The iPhone 11 Pro's Midnight Green is a Cool Color & today one of Apple's Coating Technology Patents came to Light
When Tim Cook was in Japan in late December he visited 'Seiko Advanced,' an Apple partner for creating iPhone colored inks like the cool new Midnight Green for the iPhone 11 Pro as shown in our cover graphic. Seiko Advanced is able to make unique colors while not using heavy pollutants in the ink such as halogen. While that's impressive, a new patent application from Apple published today by the US Patent & Trademark Office reveals more about Apple's next-gen colored coatings.
Apple's patent filing notes that the housing of an electronic may have transparent housing structures such as walls formed of glass or sapphire.
The transparent housing structures may have a colored coating. The colored coating may cover a housing wall or may be patterned to form a logo or trim.
The colored coating may include a thin absorptive layer and a metal layer configured so that the coating exhibits a desired color. Adjustments to the colored coating such as adjustments to the thickness of the thin absorptive layer may be used to alter the color of the coating. If desired, a colored layer such as a layer of colored polymer may be incorporated into the colored coating to further adjust the color of the coating.
The colored coating may be formed on an inner or outer housing structure surface. The surface may have a texture to provide the coating with a matte appearance.
When formed on an outer surface, a transparent diamond-like carbon layer may be included in the colored coating to protect the colored coating from scratches. When formed on an inner surface, a passivation layer may be included on the inner side of the colored coating to prevent oxidation of the metal layer.
Apple notes that their color coatings could apply to not only the iPhone and iPad but also future devices like Apple Watch, a future headset of glasses, AirPods, a TV, a gaming device, an automobile and a MacBook.
Could you image how cool it would have been to order Midnight Green AirPods instead of boring white to match your new Midnight Green iPhone 11 Pro? Could you image one day having a Midnight Green MacBook?
While Aluminum is nice and traditional and unlikely to change, the thought of something different would be a breath of fresh air. The MacBook with an aluminum finish was first introduced back in February 2006. After 14 years, it would be nice to see something new, even if it's just a color.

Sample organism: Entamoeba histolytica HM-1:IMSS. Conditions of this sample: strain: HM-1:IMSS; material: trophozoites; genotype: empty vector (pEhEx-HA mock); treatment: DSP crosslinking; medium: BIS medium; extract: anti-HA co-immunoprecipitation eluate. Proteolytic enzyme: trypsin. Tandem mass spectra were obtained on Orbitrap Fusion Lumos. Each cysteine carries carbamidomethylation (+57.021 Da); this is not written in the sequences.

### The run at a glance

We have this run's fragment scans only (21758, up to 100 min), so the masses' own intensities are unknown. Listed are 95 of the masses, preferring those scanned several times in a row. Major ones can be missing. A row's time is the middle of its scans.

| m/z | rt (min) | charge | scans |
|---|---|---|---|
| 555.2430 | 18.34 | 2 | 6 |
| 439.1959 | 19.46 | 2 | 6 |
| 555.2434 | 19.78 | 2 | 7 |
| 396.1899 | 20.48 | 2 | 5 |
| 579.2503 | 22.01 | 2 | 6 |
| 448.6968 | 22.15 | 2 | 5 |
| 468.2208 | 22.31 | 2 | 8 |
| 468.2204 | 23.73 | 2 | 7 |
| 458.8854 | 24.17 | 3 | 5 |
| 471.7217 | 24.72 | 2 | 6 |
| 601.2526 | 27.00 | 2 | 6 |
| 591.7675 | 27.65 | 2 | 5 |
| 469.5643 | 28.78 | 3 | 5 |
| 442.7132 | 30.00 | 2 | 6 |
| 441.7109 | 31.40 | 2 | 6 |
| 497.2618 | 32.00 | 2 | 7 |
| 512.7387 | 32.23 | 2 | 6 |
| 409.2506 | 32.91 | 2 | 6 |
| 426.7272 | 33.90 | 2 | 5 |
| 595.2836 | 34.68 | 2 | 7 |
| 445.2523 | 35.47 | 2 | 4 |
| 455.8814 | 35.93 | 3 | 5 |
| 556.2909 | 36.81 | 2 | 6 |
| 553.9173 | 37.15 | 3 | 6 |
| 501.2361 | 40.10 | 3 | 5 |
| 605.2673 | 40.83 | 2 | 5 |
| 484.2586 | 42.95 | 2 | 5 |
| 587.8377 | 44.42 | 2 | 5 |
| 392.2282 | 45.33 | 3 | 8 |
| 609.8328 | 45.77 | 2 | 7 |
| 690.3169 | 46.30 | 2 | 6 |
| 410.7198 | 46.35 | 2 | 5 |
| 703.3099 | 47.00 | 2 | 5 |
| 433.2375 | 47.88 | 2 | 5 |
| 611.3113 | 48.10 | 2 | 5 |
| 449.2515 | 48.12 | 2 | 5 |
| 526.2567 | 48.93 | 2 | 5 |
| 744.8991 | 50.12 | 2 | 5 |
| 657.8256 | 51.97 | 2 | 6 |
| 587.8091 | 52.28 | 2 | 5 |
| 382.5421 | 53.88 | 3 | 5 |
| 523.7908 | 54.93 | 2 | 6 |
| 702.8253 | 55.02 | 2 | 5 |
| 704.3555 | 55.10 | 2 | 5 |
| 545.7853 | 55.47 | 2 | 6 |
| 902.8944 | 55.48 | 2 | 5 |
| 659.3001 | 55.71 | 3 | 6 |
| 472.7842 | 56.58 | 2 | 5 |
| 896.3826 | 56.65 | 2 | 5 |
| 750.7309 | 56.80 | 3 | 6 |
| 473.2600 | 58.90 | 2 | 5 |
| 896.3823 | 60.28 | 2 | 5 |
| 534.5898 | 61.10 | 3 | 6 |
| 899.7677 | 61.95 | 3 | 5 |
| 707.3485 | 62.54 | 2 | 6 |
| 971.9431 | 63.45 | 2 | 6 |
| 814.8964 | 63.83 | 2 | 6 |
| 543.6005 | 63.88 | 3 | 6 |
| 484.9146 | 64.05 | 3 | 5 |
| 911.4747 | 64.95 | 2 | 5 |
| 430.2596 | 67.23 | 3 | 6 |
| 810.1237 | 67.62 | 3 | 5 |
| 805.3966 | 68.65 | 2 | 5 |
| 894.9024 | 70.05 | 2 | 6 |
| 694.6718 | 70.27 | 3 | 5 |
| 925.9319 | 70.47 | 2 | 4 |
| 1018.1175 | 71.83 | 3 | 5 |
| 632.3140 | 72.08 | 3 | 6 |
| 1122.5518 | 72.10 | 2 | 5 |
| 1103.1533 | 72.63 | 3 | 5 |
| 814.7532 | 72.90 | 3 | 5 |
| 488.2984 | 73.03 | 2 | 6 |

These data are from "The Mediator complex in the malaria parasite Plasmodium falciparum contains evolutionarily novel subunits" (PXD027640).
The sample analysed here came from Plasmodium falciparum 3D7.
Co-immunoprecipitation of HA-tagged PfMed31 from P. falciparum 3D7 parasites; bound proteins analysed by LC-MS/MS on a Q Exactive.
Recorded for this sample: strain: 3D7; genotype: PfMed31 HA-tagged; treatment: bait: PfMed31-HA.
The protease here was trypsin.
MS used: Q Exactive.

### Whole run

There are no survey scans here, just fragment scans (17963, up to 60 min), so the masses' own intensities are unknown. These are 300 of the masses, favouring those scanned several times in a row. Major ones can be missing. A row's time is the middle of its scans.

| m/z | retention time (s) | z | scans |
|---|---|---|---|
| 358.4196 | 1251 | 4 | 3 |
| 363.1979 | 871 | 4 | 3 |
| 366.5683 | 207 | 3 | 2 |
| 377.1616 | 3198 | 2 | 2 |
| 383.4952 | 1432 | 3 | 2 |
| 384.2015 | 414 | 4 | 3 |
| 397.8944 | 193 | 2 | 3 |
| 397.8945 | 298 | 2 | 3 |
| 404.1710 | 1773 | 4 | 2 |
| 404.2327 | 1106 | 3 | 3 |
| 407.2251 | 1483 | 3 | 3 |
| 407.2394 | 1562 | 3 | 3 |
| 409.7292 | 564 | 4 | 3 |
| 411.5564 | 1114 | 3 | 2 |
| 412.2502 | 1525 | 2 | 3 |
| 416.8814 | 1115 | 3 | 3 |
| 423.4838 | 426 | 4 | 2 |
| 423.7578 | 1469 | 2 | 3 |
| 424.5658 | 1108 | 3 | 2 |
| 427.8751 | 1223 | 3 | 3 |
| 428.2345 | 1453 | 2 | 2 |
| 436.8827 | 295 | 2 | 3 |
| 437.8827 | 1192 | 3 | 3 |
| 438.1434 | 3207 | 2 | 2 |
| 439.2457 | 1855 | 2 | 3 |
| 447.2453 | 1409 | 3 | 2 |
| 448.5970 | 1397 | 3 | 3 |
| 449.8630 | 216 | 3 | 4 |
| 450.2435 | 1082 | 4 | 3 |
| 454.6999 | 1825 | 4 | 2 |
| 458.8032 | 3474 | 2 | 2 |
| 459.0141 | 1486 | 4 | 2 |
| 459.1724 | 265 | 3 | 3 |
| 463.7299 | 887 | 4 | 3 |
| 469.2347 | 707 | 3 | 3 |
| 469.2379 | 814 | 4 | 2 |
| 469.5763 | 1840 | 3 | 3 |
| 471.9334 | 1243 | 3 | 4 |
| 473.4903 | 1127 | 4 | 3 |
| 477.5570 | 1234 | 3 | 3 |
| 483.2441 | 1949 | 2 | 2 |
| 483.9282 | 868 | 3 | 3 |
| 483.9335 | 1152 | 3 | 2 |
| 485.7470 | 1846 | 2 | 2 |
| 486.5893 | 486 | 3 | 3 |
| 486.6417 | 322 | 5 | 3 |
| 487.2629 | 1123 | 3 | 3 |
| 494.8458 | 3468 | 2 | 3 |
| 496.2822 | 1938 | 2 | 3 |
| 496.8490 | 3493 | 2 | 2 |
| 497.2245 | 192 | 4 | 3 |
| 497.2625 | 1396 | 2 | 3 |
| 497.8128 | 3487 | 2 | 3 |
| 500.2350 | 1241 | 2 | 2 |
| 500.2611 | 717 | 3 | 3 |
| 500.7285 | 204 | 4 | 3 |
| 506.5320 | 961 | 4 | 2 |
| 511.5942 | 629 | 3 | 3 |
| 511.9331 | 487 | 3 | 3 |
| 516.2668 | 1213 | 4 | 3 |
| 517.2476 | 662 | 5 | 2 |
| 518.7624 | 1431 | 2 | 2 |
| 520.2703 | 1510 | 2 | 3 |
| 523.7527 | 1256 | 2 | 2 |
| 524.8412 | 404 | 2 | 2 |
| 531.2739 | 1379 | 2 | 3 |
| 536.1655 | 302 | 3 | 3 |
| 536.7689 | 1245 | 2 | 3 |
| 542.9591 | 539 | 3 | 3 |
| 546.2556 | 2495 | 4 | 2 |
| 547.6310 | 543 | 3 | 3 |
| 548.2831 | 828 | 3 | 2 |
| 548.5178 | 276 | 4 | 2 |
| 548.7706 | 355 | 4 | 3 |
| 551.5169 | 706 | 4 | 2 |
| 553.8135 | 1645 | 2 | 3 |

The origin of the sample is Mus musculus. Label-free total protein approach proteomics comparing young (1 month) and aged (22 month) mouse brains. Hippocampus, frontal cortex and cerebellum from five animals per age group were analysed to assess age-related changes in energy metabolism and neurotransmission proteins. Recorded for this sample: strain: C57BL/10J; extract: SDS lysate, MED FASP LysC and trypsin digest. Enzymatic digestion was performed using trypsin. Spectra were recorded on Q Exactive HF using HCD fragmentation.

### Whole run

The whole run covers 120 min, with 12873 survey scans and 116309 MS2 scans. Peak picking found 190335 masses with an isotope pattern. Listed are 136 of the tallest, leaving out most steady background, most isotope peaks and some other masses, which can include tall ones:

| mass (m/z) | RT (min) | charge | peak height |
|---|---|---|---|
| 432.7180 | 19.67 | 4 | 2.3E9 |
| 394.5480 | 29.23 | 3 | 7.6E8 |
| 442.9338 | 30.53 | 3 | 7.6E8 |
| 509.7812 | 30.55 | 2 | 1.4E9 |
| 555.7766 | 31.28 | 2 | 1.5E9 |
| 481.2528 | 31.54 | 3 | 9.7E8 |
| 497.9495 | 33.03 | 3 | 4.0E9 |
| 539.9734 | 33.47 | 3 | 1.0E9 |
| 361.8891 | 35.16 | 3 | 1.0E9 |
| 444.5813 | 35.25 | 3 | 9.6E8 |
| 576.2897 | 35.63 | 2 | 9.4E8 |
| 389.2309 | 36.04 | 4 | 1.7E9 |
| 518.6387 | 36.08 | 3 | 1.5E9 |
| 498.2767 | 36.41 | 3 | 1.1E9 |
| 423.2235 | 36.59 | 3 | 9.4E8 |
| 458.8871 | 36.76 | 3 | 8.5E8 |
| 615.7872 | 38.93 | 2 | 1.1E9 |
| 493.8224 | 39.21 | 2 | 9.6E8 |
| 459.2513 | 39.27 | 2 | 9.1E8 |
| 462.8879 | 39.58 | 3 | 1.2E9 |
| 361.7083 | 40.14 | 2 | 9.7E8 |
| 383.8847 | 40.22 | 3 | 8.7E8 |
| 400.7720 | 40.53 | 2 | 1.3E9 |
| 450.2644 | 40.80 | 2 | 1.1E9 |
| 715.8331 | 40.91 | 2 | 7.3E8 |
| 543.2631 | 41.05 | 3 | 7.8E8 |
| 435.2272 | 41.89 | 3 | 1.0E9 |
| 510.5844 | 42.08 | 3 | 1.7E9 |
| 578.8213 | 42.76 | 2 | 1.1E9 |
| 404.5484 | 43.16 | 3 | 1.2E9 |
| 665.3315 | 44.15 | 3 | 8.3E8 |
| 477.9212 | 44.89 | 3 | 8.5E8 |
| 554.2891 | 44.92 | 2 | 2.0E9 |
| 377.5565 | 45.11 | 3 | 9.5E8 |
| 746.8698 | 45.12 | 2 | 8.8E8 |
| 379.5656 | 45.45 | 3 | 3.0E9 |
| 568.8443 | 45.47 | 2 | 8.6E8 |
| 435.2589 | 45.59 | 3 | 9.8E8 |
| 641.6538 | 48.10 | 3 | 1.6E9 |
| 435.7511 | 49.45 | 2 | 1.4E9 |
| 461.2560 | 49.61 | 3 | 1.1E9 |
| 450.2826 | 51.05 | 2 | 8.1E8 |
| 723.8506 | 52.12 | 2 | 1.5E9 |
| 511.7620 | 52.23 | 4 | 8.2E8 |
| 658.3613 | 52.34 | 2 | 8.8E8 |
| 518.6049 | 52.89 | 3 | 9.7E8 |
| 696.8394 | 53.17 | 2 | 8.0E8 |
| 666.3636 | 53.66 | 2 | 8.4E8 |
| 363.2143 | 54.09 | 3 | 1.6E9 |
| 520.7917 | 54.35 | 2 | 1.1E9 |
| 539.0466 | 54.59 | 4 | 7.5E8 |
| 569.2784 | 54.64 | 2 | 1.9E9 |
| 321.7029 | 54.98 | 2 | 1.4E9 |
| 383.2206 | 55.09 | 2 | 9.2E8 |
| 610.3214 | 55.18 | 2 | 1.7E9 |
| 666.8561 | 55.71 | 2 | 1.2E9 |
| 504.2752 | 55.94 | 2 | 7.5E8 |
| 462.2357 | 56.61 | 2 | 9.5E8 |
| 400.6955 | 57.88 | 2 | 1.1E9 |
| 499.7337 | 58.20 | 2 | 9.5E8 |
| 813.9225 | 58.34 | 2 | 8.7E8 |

In some arrangements, it may be desirable for some or all of the coated structures in the device to exhibit a matte appearance. As shown in FIG. 7, coating layer #32 may be provided with a matte appearance by texturing the inner surface of substrate (#30 - e.g., so that this surface has a root-mean-square surface roughness of at least 25 nm, at least 50 nm, at least 100 nm, less than 400 nm, less than 1600 nm, or other suitable surface roughness). This rough surface texture helps scatter ambient light that is reflecting off of the coating (#32) and thereby provides the coating with a matte appearance.
In some arrangements, it may be desirable for the colored coating to exhibit radio-frequency transparency. For example, in systems in which layer #30 forms an electronic device housing wall, it may be desirable to allow wireless power signals and/or radio-frequency antenna signals to be transmitted and/or received through layer (#30) and the colored coating on this layer.
To enhance radio-frequency transparency for wireless communications and/or to support inductive wireless charging, conductive materials (e.g., metal layer 36) may be patterned to form isolated islands (e.g., rectangular pads or pads of other shapes such as triangles, hexagons, etc.) on the layer (#300.
The pads may be tiled in an array with rows and columns or other suitable patterns. A mesh of gaps (e.g., intersecting lines extending horizontally and vertically between rows and columns of pads or other thin elongated gap structures such as illustrative gaps G in FIG. 7) may be present in the patterned layer. These gaps are free of metal or other conductive material in layer (#36) and therefore block current flow (e.g., the gaps block eddy currents and prevent electromagnetic signal resonances from occurring).
In addition to or instead of patterning conductive layer(s) of material to form pads, layer conductivity can be reduced by using low-conductivity alloys. For example, layer #36 may be formed from a reflective alloy such as a metal-silicon alloy (e.g., aluminum silicon), or other metal which has a lower conductivity than pure aluminum.
Lower conductivity metals that may be used in forming layer #36 include titanium and tin. The use of a lower conductivity material for forming this layer (in alloy form or pure form) may enhance radio-frequency transparency for layer #36 when compared to arrangements in which pure aluminum is used in forming the layer.
Apple's patent application 20200015390 that was published today by the U.S. Patent Office was filed back in Q2 2019. Considering that this is a patent application, the timing of such a product to market is unknown at this time.
Patently Apple posted a patent application similar to today's back in September 2019 covering a matte finish for the backside of an iPhone.